PERFECTING PERSPECTIVE




You may have heard about the two students in Georgia who posted a racist video on TikTok (NOT. COOL.) and got expelled from school because of it. As a friend and I were discussing this on Facebook, she mentioned that at her old high school, some seniors once started a food fight shortly before the school year ended. Footage of the incident ended up on the news, and some of the students lost their college scholarships over it. (My friend thought they might have caused thousands of dollars in damage to the cafeteria, but she wasn't sure.)


That reminded me of my high school's infamous food fight. On spaghetti day, no less. Luckily, I wasn't in the cafeteria at the time! Multiple students got suspended, and rumor had it that one might be facing criminal charges. The rumors also said that the response was so extreme because the principal slipped on a noodle and fell. 🙄


At the time, I thought my school's reaction was way over the top. But almost fifteen years later, I've realized that the staff and I were coming at the situation from completely different perspectives. I wasn't present during the food fight. I saw the spaghetti-sauce stains on the ceiling later (I don't think they ever came off), but I only heard about people whose clothes got ruined or who hid under tables to stay out of the crossfire. Our principal was probably in her fifties or sixties, so if she really did fall, she could have broken something.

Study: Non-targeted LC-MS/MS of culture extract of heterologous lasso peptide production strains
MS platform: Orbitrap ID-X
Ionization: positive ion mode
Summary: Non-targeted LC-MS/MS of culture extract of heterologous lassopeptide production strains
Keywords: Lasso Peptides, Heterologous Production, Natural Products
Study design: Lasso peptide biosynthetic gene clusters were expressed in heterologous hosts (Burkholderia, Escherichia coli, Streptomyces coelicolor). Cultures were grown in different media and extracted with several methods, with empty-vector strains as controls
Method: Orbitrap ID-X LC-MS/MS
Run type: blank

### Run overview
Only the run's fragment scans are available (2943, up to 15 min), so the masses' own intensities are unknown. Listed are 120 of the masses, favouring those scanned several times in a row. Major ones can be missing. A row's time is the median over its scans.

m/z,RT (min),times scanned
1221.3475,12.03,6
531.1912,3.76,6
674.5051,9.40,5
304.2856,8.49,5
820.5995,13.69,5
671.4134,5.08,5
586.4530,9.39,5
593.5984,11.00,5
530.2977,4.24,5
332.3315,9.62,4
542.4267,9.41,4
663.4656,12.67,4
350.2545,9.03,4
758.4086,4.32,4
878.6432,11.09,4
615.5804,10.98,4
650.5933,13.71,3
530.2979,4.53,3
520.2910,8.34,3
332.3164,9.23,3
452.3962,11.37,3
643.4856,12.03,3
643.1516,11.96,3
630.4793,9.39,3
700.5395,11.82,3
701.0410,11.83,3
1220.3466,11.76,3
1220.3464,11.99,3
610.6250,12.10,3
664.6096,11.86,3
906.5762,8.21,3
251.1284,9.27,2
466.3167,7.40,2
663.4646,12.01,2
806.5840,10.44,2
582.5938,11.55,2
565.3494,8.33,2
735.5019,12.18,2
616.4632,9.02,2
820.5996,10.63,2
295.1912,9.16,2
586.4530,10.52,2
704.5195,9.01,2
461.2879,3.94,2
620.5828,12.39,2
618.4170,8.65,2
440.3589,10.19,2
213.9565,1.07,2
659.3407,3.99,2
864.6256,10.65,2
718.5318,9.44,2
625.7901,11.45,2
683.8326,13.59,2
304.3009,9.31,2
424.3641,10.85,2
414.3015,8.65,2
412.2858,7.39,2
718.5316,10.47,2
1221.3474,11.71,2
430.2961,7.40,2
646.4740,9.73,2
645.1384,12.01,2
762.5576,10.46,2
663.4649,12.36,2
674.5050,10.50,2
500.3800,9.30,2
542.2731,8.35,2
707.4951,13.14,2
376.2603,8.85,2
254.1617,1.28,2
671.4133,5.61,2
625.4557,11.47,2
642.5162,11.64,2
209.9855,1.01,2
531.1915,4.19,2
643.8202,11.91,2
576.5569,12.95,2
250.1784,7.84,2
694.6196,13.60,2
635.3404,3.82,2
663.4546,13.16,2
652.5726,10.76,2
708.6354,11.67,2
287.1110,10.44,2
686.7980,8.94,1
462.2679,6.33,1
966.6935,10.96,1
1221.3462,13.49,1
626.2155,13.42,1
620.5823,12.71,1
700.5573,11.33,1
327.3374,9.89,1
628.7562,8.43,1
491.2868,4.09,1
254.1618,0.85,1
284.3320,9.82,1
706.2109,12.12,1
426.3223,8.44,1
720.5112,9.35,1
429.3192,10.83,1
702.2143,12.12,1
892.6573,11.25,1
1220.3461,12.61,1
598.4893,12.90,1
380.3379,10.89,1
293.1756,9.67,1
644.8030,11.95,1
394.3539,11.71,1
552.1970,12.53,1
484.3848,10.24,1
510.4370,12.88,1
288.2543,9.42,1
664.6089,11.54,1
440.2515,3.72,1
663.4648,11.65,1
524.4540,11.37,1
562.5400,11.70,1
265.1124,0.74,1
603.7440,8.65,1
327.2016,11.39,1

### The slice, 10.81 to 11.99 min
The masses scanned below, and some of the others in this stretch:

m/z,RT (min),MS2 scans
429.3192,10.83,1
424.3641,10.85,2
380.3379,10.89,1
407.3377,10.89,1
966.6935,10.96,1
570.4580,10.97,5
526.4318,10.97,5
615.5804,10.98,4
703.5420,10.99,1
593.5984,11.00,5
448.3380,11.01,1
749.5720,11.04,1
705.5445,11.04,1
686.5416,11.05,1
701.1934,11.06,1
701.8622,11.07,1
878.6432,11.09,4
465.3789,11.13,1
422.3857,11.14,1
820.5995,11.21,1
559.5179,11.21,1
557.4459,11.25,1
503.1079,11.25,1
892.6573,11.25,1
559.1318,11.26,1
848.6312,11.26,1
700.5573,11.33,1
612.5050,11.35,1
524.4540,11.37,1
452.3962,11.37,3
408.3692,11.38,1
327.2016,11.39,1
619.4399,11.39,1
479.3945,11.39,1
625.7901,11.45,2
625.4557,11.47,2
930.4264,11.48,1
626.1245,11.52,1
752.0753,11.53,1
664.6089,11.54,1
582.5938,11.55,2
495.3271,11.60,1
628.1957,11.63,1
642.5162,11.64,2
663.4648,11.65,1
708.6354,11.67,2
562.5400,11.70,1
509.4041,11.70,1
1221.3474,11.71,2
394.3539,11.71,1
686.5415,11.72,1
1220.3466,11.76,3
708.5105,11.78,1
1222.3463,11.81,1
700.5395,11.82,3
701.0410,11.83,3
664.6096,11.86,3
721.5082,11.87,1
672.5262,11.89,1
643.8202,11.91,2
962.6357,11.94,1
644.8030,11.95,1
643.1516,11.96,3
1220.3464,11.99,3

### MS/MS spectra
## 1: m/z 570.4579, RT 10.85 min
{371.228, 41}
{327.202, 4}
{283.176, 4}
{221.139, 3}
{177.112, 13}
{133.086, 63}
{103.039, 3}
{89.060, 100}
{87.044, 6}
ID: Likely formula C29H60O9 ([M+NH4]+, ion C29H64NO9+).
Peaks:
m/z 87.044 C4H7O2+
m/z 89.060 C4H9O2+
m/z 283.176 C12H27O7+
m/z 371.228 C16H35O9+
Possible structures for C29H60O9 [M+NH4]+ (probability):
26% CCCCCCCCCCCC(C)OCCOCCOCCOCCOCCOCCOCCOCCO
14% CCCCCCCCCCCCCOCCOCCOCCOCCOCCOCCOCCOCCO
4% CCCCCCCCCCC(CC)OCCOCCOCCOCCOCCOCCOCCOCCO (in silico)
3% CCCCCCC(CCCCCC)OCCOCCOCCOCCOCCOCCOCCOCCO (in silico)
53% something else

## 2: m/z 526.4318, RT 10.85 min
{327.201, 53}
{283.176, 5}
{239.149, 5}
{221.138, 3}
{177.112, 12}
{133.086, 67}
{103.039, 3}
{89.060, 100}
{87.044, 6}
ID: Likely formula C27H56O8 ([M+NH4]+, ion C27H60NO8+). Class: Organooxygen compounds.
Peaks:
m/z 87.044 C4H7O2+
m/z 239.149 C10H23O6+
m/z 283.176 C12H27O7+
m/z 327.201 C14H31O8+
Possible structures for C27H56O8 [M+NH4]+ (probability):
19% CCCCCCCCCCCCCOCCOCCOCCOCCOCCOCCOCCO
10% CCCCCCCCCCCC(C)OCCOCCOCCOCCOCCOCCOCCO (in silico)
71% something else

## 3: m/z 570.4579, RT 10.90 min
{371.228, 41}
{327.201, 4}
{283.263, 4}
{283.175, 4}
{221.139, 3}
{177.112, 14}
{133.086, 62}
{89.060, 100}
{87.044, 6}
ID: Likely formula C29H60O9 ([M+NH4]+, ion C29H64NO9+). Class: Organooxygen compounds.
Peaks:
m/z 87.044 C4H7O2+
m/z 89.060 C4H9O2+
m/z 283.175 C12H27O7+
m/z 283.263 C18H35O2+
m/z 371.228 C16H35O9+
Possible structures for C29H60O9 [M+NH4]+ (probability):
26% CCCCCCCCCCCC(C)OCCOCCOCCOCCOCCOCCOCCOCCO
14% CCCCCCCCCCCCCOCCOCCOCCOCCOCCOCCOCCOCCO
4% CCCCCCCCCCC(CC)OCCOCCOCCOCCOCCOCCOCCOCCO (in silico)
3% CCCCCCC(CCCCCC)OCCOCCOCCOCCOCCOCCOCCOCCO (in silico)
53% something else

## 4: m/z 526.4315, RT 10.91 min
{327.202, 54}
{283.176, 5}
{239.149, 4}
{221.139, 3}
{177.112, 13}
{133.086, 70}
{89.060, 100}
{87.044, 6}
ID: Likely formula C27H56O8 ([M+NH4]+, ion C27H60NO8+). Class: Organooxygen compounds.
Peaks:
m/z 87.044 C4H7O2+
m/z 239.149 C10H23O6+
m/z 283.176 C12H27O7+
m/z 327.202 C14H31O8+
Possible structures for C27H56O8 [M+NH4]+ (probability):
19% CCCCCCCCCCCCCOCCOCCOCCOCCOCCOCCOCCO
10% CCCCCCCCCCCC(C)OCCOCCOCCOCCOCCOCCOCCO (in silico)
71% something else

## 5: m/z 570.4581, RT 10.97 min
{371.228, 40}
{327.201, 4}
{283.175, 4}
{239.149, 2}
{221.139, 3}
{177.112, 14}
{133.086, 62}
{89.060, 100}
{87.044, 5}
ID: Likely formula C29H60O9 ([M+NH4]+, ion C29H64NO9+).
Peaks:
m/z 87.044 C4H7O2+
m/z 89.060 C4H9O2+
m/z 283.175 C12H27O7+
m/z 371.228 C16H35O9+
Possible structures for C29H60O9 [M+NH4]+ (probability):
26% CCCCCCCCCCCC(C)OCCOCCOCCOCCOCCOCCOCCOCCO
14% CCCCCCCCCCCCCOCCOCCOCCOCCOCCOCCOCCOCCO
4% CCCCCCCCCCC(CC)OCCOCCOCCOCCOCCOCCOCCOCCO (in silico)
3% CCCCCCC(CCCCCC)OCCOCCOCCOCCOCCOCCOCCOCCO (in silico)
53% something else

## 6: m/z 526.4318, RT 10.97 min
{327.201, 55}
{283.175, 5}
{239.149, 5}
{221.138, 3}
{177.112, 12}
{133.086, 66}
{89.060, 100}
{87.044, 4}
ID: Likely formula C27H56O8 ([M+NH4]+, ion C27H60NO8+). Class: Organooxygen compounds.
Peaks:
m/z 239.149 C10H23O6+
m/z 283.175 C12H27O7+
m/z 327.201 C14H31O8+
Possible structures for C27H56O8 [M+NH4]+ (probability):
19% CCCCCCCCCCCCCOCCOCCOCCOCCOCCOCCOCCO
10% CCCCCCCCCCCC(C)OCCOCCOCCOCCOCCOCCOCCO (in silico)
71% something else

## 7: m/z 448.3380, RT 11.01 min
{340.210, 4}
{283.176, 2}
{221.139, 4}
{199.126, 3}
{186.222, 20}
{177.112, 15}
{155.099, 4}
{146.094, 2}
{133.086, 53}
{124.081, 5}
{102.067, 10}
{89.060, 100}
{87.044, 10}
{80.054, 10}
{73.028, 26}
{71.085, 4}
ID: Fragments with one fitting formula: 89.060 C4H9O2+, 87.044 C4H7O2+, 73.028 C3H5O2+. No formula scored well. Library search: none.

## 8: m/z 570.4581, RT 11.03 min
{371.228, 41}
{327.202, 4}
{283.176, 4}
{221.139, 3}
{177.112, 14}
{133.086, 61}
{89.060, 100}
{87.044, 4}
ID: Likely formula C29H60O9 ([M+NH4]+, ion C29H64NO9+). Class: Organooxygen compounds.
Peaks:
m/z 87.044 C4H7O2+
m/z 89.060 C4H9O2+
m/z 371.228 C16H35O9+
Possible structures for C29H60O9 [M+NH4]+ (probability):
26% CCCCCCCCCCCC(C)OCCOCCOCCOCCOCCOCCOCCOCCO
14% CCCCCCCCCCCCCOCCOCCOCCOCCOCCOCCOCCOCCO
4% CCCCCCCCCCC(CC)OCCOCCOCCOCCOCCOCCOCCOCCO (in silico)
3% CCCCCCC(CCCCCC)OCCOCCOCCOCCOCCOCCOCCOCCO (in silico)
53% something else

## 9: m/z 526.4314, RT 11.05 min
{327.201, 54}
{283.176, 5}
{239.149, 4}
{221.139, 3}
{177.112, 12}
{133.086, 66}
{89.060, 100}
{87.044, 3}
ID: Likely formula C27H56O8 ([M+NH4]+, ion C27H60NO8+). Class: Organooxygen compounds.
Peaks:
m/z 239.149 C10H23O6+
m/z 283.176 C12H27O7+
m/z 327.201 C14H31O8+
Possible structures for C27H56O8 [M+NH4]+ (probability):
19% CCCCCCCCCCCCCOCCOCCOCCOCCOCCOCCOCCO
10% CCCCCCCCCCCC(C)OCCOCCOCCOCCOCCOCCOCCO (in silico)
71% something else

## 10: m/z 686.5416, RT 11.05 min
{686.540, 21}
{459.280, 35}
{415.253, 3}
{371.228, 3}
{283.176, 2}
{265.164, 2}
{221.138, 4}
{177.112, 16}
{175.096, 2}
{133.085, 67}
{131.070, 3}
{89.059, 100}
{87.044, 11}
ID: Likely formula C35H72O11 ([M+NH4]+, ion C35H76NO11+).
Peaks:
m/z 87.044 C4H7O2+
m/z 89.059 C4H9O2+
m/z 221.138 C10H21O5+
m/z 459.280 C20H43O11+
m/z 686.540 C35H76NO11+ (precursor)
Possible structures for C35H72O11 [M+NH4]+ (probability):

Perspective is something that I frequently see writers struggle with. It often shows up when a character thinks, acts, or talks in ways that don't fit with their culture, worldviews, or life experiences:


  • How does Harry Potter grow up in a physically and emotionally abusive household with no positive role models and still turn out kind and eager to learn? My understanding is that traumatized children rarely display these traits, because their brains have developed to focus on survival rather than on relationships and learning.

  • Men tend to compartmentalize their thoughts and stay focused on the task at hand. Women tend to connect everything (even if there's no logical connection!) and may end up distracted from the current task as a result. If a male character is trying to fix his Xbox, he's probably not simultaneously worrying about why his boss asked to meet with him tomorrow. If a female character is in the same situation, she may well be wondering about why her boss wants to meet and how her behavior might have influenced the request ("Am I getting promoted? Or am I in trouble? I knew I shouldn't have worn boots today")--only to suddenly realize that she's trying to plug in a cord upside down.  * Granted, these are just general patterns in each gender. Women can focus on the task at hand and compartmentalize concepts that don't fit together. Men can connect thoughts and get distracted by unrelated ideas.

  • And for crying out loud, a native French speaker does not pronounce w's as v's when speaking English! A native German or Russian speaker, probably. But not a French speaker! (Can you tell I once suffered through an entire book in which a French character did this almost every time he used a word with a w in it?)


I get it. We create our characters, so some of us naturally bleeds over into them. But we don't want to just make them into projectors of our own opinions. For our characters to feel real and three-dimensional, we have to make sure that their thoughts, words, and actions are true to who they are.


Fixing perspective is a big part of substantive editing. Especially if you have a lot of characters, I can help you make sure they're all making sense. Click here to learn more about it.


Write on,

Candice


(Thanks to redcharlie for sharing their work on Unsplash.)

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